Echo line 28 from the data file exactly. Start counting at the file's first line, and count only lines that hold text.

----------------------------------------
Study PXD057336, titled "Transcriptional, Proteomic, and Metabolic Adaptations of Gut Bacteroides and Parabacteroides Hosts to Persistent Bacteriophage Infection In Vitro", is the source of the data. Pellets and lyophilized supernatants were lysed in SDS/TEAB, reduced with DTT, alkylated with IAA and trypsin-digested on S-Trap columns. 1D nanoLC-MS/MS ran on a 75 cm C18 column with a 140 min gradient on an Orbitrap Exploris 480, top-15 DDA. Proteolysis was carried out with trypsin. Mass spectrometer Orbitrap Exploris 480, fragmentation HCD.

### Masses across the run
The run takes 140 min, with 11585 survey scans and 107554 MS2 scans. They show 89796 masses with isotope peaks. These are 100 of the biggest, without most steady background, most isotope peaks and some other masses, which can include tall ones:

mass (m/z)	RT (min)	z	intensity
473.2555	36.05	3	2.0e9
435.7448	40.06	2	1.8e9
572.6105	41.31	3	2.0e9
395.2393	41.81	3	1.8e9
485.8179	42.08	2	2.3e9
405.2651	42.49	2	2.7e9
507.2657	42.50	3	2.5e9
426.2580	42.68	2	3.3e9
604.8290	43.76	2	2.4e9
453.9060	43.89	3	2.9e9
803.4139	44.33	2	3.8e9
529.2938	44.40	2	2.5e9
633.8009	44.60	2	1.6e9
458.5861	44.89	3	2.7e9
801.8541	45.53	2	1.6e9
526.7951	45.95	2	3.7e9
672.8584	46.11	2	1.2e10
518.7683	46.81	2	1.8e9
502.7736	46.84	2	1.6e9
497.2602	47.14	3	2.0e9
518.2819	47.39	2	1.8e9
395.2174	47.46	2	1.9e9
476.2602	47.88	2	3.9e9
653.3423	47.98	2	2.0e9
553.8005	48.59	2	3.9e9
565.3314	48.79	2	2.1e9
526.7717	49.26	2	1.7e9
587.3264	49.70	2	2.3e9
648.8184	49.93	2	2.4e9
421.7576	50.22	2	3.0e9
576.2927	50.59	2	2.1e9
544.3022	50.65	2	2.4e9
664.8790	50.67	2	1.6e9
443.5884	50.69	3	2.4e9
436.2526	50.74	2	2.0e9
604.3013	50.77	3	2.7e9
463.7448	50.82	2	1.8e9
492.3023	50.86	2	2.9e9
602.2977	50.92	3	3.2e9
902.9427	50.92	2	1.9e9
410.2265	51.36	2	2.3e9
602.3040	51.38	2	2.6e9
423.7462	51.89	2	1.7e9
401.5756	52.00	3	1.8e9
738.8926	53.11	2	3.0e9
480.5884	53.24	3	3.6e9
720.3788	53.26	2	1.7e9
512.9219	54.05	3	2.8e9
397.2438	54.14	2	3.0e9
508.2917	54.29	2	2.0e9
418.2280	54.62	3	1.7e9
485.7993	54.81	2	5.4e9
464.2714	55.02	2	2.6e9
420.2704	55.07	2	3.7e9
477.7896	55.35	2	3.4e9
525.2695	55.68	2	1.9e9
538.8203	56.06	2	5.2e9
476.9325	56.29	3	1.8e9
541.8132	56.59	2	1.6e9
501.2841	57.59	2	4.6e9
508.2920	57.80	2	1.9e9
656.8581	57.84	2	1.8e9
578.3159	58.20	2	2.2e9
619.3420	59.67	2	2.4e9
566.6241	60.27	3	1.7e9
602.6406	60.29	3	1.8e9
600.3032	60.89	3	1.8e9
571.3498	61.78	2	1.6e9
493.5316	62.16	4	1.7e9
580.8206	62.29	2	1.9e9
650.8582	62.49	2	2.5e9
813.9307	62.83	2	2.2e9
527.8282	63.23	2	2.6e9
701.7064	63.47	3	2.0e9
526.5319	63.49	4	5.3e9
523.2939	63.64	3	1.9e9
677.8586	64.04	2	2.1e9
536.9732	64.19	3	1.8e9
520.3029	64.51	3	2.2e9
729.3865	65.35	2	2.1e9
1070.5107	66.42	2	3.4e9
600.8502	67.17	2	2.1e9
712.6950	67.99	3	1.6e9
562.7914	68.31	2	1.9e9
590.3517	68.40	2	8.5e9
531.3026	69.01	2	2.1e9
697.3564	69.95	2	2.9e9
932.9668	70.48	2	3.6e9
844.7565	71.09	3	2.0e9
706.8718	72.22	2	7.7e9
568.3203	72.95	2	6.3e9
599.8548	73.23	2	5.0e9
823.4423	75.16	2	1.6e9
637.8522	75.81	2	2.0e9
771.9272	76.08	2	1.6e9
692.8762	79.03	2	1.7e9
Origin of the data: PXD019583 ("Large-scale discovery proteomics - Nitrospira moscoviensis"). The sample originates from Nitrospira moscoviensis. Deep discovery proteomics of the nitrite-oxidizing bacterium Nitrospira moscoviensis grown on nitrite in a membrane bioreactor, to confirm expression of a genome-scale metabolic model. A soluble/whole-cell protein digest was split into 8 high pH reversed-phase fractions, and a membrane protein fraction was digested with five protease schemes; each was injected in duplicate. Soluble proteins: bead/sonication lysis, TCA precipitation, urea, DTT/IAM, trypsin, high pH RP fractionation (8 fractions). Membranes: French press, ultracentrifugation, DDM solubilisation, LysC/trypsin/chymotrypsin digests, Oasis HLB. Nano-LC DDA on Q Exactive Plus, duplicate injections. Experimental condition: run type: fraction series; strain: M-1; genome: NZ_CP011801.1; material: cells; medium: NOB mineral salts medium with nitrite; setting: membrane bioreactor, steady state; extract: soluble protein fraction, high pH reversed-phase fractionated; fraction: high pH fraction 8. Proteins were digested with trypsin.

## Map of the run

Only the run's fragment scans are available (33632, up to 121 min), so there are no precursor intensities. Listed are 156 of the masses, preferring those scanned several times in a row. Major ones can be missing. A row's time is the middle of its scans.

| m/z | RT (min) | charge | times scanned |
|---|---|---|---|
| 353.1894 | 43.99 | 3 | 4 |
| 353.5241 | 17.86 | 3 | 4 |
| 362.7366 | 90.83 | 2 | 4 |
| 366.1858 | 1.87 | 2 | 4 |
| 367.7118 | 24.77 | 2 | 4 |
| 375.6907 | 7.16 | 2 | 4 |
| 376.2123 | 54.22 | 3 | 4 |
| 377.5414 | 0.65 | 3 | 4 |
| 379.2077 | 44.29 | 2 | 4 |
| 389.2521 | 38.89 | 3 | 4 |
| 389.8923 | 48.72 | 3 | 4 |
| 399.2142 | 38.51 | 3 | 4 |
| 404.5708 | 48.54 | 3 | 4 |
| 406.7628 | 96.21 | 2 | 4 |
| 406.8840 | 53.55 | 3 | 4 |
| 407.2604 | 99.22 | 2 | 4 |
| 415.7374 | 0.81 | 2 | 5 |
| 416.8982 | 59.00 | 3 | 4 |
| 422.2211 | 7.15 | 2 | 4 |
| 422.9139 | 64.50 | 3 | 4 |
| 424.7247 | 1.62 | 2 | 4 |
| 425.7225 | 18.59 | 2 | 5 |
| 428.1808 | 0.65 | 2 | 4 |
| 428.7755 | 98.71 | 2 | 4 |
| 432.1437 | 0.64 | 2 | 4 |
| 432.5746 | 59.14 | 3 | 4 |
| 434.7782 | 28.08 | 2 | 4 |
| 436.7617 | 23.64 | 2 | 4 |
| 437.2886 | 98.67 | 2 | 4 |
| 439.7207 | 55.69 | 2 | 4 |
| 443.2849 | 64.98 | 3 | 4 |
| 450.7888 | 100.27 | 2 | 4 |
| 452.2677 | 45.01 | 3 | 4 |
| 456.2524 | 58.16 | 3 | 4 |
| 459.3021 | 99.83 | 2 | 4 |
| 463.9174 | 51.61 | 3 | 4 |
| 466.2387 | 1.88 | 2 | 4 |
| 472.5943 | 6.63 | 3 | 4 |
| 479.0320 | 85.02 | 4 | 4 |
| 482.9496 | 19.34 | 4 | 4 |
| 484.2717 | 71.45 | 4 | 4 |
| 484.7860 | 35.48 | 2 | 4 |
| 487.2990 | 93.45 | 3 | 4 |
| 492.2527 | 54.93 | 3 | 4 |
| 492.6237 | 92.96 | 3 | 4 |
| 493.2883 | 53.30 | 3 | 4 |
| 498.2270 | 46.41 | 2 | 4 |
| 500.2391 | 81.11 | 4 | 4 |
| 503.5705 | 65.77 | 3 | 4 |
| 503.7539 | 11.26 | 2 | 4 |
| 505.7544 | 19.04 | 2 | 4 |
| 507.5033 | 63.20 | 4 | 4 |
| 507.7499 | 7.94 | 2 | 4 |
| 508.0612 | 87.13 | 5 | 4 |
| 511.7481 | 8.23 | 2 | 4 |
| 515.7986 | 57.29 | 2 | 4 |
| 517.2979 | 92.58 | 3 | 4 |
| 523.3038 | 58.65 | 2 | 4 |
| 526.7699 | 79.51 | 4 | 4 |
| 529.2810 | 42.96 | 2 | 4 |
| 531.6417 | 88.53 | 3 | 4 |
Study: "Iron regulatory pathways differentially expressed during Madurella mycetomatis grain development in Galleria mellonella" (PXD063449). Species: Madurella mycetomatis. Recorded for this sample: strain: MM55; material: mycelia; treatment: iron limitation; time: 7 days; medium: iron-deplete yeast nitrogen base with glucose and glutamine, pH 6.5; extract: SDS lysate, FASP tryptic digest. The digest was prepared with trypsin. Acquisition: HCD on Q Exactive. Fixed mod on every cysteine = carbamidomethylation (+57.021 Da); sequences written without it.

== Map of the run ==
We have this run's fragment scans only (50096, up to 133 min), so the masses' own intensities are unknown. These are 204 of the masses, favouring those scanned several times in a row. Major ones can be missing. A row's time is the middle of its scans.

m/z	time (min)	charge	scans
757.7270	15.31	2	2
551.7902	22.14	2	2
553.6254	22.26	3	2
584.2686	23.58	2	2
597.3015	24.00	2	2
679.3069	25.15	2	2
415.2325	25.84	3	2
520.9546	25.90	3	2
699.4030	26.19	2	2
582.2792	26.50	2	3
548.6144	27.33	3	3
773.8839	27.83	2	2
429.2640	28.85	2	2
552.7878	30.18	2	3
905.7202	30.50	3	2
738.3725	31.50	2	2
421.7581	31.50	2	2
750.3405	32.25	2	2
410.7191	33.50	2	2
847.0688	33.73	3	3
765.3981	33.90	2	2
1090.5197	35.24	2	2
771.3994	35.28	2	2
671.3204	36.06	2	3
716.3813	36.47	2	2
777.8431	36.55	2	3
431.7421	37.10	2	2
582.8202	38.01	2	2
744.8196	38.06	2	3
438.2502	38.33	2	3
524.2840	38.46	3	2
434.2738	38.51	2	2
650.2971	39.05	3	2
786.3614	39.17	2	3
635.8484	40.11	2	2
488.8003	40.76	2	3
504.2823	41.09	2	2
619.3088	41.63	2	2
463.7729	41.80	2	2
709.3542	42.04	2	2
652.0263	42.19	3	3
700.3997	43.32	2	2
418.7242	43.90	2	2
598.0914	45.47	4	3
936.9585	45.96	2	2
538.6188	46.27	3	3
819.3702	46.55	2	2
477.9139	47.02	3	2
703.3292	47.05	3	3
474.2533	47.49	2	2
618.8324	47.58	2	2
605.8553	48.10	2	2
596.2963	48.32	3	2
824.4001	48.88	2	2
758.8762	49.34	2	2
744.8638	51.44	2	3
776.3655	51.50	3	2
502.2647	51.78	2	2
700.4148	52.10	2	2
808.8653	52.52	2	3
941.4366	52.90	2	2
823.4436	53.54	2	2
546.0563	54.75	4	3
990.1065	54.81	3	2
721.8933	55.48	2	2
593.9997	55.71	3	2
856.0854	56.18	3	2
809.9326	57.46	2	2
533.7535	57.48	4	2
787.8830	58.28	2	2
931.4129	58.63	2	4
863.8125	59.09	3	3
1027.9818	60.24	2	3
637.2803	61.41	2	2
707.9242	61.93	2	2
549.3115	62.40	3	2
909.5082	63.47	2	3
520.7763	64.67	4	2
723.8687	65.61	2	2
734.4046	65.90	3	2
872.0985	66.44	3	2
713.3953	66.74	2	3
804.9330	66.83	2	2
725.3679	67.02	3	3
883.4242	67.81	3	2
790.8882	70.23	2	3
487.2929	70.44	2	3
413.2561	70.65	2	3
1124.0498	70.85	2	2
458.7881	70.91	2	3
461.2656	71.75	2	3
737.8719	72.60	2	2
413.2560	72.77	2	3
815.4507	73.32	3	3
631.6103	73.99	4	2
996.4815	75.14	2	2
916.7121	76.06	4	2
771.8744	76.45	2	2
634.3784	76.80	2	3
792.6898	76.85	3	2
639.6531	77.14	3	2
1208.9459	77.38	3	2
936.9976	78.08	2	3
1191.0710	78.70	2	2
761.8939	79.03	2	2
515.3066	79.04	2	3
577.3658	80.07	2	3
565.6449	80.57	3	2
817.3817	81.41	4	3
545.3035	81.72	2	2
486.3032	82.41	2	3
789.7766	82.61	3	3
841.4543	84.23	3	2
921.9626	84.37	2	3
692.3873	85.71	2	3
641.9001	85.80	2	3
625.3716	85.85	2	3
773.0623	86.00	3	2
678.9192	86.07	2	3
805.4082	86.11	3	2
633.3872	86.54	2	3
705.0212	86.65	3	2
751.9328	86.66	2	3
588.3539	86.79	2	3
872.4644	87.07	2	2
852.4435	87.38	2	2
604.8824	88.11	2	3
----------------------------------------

653.3423	47.98	2	2.0e9